Monitoring soil organic carbon erosion with isotopic tracers : two case studies on cultivated tropical catchments with steep slopes (Laos, Venezuela).

Abstract : Soils of tropical regions account for ca. 30 % of the terrestrial organic carbon pool. Present-day fires, deforestation and land use changes enhance soil erosion and soil organic matter mineralization, increasing as much the CO2 flux to the atmosphere and reducing the efficiency of organic carbon storage in soils. This chapter presents the results of several isotopic studies carried out on two cultivated watersheds with steep slopes located in tropical regions (Venezuela, Laos) in order to better: 1) link the erosion status and the organic carbon content of cultivated soils by coupling 137Cs and total organic carbon measurements; 2) constraint the source of suspended organic matter during flood events by monitoring the composition of suspended loads in runoff and stream flows with d15N and d13C measurements and; 3) evaluate the impact of a water reservoir set up at the outlet of a watershed on suspended organic carbon fluxes generated by erosion. The redistribution pattern of fallout 137Cs and the soil organic carbon content in the first 30 - cm layer of cultivated soils of the Houay Pano catchment (Laos) are significantly linked. A common process apparently relates the soil erosion status with the amount of organic matter contained in the topsoil horizons. However, the budgets based on soil organic carbon depletion trends are higher than those derived from 137Cs soil erosion rate models. This difference provides evidence for additional organic carbon losses, most likely controlled by mineralization of soil organic matter and dissolved organic carbon release by runoff. The d15N composition of fine-sized suspended organic matter transported by runoff and stream flows during flood events on the Rio Boconó watershed (Venezuela) highlights the contribution of particulate organic carbon derived from incisive erosion of organic matter bearing rocks (“fossil” organic carbon) of the geological basement (i.e.: shales and argillaceous rocks of the river banks). The extent of “fossil” organic carbon release depends on the intensity of the flood event. During an intense event with a return period of 10 years, the contribution of “fossil” organic carbon to suspended sediments was approximately equivalent to that of soils sensu stricto Monitoring the composition of fine (<50 µm or <200 µm) size suspended organic matter with d13C and d15N measurements during flood events also indicates that the transport of particulate organic matter is conservative at different scales for most of the stream flow, providing soil organic carbon specific erosions in the same order of magnitude. The extent of organic carbon transport in the hydrographic network can be thoroughly reduced by water reservoirs set up at the outlet of the watersheds. For the Peña Larga water reservoir, sedimentary accumulation and in-situ mineralization processes reduced by ca. 94 % the organic carbon outflow generated by erosion on the watershed.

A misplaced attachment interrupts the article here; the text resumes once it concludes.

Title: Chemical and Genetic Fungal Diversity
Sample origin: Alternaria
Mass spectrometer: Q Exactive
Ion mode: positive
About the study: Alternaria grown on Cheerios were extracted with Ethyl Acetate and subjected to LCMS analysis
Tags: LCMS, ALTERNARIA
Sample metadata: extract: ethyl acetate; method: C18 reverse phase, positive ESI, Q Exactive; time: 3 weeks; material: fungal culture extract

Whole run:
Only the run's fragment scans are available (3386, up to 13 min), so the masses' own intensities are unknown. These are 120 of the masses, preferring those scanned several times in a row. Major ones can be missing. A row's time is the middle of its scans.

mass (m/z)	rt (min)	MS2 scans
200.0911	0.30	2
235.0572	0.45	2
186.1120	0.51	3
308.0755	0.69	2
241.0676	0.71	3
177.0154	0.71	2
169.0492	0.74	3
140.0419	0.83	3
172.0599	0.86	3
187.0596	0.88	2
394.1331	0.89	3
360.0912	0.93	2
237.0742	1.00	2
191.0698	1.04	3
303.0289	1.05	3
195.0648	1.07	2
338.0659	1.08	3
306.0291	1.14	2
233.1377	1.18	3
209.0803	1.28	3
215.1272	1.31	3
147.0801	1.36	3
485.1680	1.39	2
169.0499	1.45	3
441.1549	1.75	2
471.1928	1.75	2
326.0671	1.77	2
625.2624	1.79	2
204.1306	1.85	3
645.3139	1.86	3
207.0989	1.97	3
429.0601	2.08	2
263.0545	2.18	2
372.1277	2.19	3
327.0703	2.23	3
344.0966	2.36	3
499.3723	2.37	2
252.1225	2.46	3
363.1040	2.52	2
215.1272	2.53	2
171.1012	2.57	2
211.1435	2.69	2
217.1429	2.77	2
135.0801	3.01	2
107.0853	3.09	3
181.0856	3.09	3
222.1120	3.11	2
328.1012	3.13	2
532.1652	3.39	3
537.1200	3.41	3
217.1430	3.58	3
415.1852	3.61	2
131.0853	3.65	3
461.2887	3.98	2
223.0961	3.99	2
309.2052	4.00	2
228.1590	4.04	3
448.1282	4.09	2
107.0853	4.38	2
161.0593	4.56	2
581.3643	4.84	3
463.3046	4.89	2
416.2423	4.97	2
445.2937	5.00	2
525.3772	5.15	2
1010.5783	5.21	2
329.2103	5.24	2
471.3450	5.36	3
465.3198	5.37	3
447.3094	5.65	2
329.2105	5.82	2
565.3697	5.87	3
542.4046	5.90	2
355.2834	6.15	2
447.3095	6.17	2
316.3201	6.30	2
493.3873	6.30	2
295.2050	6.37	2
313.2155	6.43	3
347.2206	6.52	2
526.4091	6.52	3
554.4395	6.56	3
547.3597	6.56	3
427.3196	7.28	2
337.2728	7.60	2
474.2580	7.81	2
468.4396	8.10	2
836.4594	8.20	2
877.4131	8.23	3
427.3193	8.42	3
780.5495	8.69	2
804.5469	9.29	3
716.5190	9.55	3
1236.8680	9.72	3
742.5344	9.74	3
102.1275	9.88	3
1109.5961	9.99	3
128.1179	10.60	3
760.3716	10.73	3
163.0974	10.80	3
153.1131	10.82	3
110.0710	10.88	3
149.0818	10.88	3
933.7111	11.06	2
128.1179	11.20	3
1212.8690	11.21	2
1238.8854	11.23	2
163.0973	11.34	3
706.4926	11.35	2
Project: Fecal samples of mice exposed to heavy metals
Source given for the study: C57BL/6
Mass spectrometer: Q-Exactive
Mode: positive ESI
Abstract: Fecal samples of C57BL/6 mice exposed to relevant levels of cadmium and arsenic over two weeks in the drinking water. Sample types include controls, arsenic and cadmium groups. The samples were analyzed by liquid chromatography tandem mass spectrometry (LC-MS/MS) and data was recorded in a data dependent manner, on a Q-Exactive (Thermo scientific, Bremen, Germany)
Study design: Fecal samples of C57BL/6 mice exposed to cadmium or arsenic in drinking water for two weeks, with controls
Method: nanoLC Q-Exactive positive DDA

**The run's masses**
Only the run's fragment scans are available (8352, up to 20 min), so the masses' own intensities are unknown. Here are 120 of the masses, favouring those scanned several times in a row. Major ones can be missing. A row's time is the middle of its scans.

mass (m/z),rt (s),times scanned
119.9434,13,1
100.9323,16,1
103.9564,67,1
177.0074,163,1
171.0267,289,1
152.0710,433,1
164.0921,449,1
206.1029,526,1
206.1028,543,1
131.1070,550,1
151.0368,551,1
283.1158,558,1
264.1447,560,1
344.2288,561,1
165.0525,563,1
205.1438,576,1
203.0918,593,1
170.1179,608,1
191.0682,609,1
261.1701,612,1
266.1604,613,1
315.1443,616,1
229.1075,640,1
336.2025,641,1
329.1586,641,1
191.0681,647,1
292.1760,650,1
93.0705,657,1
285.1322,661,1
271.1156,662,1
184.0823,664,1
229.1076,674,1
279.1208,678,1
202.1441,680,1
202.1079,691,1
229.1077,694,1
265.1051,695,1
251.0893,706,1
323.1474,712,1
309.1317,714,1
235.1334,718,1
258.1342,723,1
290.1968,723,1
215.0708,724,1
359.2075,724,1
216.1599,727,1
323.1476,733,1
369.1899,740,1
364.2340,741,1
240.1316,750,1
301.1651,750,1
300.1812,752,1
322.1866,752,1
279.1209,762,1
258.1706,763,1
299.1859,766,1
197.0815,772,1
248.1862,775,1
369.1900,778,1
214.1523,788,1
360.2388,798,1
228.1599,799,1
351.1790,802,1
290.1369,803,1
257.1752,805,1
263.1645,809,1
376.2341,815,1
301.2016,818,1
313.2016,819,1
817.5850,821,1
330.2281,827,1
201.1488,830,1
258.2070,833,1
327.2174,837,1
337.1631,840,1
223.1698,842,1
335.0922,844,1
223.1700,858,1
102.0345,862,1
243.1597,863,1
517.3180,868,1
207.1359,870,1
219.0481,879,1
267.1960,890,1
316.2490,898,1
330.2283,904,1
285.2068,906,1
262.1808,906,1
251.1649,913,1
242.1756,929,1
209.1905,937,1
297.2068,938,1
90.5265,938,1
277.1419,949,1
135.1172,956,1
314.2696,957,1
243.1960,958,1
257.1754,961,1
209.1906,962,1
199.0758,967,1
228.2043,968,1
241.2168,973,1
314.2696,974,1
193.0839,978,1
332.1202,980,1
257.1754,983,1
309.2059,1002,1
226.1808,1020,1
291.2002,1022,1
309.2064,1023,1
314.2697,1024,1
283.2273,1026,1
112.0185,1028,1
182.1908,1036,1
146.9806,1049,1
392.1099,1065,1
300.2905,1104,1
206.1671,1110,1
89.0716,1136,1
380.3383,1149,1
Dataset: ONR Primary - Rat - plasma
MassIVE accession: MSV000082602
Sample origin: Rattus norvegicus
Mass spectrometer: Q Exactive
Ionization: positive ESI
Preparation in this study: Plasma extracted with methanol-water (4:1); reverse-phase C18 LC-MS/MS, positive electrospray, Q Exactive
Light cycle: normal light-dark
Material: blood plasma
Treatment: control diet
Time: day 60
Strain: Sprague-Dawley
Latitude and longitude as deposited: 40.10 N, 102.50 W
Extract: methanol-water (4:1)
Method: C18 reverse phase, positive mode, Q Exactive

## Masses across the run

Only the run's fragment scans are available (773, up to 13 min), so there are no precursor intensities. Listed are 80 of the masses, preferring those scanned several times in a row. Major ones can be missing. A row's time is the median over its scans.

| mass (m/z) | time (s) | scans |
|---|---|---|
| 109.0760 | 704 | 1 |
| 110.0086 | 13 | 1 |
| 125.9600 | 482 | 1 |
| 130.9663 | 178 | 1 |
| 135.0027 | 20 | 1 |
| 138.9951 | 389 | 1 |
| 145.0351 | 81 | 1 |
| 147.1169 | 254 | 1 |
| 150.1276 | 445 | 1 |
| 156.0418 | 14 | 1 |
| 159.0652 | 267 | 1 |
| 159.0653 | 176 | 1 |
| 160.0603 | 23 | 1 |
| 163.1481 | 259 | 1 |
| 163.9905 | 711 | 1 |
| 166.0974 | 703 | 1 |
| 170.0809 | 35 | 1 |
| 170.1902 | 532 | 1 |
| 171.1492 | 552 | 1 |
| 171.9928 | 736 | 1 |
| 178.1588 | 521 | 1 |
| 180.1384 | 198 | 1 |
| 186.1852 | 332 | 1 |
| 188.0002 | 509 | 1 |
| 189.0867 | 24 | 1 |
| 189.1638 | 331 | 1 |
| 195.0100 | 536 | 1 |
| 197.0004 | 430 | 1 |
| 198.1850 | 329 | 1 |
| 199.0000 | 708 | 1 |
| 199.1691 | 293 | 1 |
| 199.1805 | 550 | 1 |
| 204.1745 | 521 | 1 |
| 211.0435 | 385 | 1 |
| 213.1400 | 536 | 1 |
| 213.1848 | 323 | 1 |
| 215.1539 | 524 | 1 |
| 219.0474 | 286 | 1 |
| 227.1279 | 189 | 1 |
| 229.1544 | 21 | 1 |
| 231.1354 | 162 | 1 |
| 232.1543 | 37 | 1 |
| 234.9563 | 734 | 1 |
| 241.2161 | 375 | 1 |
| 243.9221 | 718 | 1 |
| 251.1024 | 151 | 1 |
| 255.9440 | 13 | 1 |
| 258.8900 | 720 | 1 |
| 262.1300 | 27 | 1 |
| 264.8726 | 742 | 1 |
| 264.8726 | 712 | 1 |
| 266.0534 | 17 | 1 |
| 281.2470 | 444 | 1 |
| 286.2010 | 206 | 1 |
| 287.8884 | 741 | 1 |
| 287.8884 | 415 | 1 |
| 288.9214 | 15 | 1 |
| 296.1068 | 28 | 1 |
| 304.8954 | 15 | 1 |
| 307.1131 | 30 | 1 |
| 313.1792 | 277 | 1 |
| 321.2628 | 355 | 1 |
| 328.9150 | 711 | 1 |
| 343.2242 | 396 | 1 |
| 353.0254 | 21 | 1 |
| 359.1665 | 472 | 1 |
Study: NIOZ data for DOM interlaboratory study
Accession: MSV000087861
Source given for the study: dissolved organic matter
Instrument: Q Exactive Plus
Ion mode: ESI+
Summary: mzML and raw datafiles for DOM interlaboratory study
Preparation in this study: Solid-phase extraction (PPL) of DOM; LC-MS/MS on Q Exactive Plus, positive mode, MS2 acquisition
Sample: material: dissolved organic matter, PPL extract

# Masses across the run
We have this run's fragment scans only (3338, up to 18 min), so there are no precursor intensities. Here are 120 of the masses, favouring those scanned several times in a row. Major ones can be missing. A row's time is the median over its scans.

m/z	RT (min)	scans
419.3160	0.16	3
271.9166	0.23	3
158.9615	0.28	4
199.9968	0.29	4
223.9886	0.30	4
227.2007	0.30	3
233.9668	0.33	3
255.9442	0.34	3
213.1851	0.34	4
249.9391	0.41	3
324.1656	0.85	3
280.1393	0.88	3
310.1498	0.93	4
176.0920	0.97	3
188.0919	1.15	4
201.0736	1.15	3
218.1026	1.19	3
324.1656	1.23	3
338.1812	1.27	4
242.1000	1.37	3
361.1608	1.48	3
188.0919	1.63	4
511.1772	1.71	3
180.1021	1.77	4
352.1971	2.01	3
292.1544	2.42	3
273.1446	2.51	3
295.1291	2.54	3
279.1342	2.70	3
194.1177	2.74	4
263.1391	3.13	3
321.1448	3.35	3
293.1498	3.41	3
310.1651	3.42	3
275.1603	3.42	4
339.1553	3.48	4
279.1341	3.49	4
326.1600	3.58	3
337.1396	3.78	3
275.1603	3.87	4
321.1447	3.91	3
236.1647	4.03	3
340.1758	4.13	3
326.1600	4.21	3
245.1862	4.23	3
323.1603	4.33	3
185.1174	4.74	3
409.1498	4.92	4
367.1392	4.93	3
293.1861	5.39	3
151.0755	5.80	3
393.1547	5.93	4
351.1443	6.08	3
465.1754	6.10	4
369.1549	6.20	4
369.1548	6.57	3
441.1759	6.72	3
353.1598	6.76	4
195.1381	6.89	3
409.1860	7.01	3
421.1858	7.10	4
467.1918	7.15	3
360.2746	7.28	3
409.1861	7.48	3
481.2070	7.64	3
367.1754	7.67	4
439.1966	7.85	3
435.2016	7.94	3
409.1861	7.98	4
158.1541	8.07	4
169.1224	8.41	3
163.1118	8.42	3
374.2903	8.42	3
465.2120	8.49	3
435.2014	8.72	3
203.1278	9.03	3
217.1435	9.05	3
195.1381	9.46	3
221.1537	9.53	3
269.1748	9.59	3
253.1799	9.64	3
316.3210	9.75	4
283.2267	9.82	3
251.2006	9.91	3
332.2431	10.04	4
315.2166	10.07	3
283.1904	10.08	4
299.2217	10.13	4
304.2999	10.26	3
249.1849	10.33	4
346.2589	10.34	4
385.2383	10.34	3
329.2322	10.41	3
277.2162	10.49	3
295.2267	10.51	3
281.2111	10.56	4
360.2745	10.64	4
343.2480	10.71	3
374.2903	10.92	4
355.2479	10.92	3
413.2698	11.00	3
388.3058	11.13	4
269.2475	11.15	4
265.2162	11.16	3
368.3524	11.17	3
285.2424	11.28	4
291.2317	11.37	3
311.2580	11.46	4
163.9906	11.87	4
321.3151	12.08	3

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Submitted on : Tuesday, September 4, 2007 - 4:12:24 PM
Last modification on : Thursday, March 21, 2019 - 1:02:54 PM


  • HAL Id : bioemco-00169701, version 1


Sylvain Huon, Boris Bellanger, Philippe Bonté, Stéphane Sogon, Pascal Podwojewski, et al.. Monitoring soil organic carbon erosion with isotopic tracers : two case studies on cultivated tropical catchments with steep slopes (Laos, Venezuela).. Roose E. ; Lal R. ; Barthès B. ; Feller C. ; Stewart B.A. Soil erosion and Carbon Dynamics, CRC Press, Boca Raton. Florida (USA), pp.301-328, 2006. ⟨bioemco-00169701⟩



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